At the end of the third week, Reed trimmed his beard, got out his suit and went in to work. In the office he was met with an embarrassed silence from Bill and a redundancy check from Frank, who thrust it at him without a word of explanation. Reed shrugged, pocketed the check and left.

Every time he went into town, strangers stared at him in the street and whispered about him in pubs. Mothers held more tightly onto their daughters' hands when he passed them by in the shopping centers. He seemed to have become quite a celebrity in his home town. At first, he couldn't think why, then one day he plucked up the courage to visit the library and look up the newspapers that had been published during his trial.

What he found was total character annihilation, nothing less. When the headline about the capture of the real killer came out, it could have made no difference at all; the damage had already been done to Reed's reputation, and it was permanent. He might have been found innocent of the girl's murder, but he had been found guilty too, guilty of being a sick consumer of pornography, of being obsessed with young girls, unable to get it up without the aid of a struggle on the part of the female. None of it was true, of course, but somehow that didn't matter. It had been made so. As it is written, so let it be. And to cap it all, his photograph had appeared almost every day, both with and without the beard. There could be very few ­people in England who would fail to recognize him in the street.

Reed stumbled outside into the hazy afternoon. It was warming up towards spring, but the air was moist and grey with rain so fine it was closer to mist. The pubs were still open, so he dropped by the nearest one and ordered a double Scotch. The other customers looked at him suspiciously as he sat hunched in his corner, eyes bloodshot and puffy from lack of sleep, gaze directed sharply inwards.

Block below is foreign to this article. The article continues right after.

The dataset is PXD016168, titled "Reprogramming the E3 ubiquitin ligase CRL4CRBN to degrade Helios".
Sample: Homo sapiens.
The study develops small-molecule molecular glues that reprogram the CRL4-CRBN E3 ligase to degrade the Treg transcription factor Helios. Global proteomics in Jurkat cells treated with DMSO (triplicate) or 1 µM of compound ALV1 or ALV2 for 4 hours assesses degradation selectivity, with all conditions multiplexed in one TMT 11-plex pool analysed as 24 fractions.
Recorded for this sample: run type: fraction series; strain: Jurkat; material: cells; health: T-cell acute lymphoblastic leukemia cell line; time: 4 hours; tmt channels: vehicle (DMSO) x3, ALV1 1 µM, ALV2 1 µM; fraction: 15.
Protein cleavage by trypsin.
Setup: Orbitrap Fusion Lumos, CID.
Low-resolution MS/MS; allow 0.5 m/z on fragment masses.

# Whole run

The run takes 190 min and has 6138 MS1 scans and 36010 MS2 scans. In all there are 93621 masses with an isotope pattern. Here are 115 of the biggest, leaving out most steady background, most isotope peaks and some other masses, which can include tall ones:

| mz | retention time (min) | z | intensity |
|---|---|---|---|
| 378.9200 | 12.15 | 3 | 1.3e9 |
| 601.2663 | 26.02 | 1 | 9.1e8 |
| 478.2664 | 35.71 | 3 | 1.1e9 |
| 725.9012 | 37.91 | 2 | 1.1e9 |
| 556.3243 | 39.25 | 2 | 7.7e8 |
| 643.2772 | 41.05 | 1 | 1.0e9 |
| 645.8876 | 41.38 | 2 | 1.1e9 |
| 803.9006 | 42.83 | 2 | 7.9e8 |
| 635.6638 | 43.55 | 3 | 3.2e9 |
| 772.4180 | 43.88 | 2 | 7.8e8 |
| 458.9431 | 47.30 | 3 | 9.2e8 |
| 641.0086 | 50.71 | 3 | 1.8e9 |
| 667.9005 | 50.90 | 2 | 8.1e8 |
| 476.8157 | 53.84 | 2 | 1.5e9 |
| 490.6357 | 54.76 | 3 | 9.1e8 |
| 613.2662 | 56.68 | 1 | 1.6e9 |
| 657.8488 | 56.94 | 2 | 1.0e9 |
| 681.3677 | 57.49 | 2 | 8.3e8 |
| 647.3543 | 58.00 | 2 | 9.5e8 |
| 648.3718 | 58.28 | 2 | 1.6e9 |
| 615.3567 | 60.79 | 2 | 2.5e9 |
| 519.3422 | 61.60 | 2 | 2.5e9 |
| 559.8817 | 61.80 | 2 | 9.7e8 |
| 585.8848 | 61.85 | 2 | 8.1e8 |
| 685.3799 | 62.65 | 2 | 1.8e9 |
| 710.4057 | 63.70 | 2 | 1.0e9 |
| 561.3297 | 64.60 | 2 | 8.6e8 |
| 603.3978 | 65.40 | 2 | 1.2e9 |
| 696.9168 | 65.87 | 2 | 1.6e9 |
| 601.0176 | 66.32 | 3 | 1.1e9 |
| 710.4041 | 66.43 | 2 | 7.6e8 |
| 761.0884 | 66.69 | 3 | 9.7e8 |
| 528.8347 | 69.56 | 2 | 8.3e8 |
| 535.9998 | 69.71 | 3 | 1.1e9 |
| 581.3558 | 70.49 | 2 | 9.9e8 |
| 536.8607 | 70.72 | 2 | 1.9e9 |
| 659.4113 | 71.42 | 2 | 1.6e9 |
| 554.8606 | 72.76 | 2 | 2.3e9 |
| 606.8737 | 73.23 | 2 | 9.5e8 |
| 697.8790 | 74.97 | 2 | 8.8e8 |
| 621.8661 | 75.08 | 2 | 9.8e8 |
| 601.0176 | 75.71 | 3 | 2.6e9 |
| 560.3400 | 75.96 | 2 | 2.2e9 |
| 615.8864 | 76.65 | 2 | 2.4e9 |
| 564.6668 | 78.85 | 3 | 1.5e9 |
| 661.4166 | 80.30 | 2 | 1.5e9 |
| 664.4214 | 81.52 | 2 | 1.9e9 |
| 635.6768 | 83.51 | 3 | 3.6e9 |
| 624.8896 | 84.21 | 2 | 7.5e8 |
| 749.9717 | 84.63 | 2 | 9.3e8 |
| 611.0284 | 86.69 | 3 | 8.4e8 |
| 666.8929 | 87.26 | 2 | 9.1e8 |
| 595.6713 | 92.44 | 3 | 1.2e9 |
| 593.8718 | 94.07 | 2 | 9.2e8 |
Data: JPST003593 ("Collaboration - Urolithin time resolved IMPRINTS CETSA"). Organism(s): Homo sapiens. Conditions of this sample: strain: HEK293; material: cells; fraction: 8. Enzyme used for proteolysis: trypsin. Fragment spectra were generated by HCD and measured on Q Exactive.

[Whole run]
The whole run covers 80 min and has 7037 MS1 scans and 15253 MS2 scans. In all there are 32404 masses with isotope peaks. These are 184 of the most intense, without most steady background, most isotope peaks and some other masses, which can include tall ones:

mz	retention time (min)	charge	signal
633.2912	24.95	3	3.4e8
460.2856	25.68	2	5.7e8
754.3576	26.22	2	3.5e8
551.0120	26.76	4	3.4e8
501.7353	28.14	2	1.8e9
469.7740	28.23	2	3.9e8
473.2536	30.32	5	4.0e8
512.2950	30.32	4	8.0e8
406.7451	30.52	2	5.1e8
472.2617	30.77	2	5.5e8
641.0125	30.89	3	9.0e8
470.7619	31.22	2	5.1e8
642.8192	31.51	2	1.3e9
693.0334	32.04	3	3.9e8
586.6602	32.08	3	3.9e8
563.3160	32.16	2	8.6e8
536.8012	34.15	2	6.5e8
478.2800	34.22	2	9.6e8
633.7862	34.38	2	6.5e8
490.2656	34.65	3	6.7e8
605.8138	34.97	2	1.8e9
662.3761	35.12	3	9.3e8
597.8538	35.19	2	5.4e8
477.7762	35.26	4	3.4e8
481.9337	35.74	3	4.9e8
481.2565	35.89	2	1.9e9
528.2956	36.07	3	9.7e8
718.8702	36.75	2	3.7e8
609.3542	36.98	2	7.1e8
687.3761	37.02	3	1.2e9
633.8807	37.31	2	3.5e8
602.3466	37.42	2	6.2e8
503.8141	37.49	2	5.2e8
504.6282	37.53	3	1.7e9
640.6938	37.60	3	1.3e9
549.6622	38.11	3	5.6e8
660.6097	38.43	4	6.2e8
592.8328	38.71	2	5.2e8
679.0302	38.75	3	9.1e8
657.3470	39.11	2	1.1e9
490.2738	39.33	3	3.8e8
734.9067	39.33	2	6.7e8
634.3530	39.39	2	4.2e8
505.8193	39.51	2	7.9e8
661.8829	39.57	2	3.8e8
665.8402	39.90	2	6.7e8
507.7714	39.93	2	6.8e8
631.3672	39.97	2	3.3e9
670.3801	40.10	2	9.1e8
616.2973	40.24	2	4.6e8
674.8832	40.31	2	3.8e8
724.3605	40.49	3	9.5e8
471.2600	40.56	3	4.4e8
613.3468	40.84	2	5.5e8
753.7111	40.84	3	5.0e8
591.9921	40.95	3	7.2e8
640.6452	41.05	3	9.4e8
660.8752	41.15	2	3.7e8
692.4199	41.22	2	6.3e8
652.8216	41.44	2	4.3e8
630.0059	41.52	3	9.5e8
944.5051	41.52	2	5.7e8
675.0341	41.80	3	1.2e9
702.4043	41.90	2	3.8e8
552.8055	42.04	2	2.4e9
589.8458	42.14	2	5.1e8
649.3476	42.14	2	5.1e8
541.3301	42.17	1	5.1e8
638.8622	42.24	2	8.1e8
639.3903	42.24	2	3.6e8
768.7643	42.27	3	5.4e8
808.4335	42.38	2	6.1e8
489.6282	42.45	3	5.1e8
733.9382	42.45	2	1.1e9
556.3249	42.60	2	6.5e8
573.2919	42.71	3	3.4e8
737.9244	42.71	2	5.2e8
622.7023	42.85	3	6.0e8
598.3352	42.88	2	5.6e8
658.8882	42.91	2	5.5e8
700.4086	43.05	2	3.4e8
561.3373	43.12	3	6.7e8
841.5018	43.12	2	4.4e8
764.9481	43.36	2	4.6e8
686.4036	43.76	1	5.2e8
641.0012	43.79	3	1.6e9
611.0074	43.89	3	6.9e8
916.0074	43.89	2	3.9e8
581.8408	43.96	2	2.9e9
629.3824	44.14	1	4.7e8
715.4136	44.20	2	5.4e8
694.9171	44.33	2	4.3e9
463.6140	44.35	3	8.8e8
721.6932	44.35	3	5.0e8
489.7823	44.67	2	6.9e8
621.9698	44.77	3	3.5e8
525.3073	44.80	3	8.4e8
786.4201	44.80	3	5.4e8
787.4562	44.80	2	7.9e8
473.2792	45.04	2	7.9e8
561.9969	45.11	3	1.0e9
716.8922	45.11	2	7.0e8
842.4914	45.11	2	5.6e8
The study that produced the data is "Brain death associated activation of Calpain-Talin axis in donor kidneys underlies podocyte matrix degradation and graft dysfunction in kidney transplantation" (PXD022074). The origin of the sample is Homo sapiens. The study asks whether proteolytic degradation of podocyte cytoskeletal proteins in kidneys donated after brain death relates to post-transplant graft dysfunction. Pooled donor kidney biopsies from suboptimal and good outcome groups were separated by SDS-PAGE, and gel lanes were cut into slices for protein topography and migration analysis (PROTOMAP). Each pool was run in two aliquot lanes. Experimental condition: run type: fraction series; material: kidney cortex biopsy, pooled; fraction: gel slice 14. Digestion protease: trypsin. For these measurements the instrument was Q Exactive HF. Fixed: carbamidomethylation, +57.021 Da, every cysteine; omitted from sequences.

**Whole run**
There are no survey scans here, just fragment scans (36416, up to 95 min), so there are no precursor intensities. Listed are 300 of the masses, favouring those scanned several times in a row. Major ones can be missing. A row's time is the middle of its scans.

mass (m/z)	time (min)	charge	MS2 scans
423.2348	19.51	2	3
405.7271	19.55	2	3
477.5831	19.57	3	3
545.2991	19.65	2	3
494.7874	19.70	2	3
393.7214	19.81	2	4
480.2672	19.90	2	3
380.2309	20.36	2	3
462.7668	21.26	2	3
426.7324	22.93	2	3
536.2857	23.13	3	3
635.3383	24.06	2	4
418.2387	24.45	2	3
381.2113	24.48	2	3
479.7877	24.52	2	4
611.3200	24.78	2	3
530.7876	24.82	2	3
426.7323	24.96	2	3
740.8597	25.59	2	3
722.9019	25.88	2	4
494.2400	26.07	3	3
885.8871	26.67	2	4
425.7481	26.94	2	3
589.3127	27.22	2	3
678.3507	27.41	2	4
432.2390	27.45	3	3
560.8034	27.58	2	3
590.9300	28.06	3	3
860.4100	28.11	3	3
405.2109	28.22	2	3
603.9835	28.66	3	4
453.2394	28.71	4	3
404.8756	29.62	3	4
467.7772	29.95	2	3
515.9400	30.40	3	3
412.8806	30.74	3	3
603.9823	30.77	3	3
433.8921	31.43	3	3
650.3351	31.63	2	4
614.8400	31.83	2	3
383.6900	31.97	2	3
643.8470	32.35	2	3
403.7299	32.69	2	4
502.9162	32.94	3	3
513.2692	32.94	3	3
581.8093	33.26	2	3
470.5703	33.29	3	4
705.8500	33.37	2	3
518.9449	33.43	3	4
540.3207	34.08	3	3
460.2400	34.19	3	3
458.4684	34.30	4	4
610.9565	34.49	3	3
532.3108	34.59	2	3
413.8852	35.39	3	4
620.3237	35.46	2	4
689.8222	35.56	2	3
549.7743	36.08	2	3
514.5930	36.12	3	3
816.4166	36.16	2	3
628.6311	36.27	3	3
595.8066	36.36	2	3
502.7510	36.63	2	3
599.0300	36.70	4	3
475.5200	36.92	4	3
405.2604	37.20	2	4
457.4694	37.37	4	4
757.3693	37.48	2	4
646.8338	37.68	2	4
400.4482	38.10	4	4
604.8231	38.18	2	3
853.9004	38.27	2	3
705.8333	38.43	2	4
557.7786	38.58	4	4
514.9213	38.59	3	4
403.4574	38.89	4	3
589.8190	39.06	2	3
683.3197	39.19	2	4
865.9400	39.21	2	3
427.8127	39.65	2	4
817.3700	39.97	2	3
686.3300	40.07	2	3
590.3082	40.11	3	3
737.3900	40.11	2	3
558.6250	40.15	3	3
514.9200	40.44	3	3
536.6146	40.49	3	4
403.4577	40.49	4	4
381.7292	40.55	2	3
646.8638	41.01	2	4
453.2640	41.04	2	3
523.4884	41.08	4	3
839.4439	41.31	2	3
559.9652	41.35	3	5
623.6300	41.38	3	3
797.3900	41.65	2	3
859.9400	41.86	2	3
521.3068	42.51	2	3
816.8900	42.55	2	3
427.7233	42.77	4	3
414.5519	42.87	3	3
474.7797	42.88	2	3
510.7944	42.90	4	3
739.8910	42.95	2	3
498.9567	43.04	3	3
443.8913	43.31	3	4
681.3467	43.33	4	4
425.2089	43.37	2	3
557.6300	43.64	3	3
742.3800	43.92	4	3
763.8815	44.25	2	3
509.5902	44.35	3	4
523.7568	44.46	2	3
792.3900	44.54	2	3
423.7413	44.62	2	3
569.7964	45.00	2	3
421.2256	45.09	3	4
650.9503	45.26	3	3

Standing on the bridge in the misty rain an hour later, Reed couldn't remember making the actual decision to throw himself over the side, but he knew that was what he had to do. He couldn't even remember how he had ended up on this particular bridge, or the route he'd taken from the pub. He had thought, drinking his third double Scotch, that maybe he should go away and rebuild his life, perhaps abroad. But that didn't ring true as a solution. Life is what you have to live with, what you are, and now his life was what it had become, or what it had been turned into. It was what being in the wrong place at the wrong time had made it, and
that
was what he had to live with. The problem was he couldn't live with it; therefore, he had to die.

BOOK: Innocence
13.55Mb size Format: txt, pdf, ePub
ads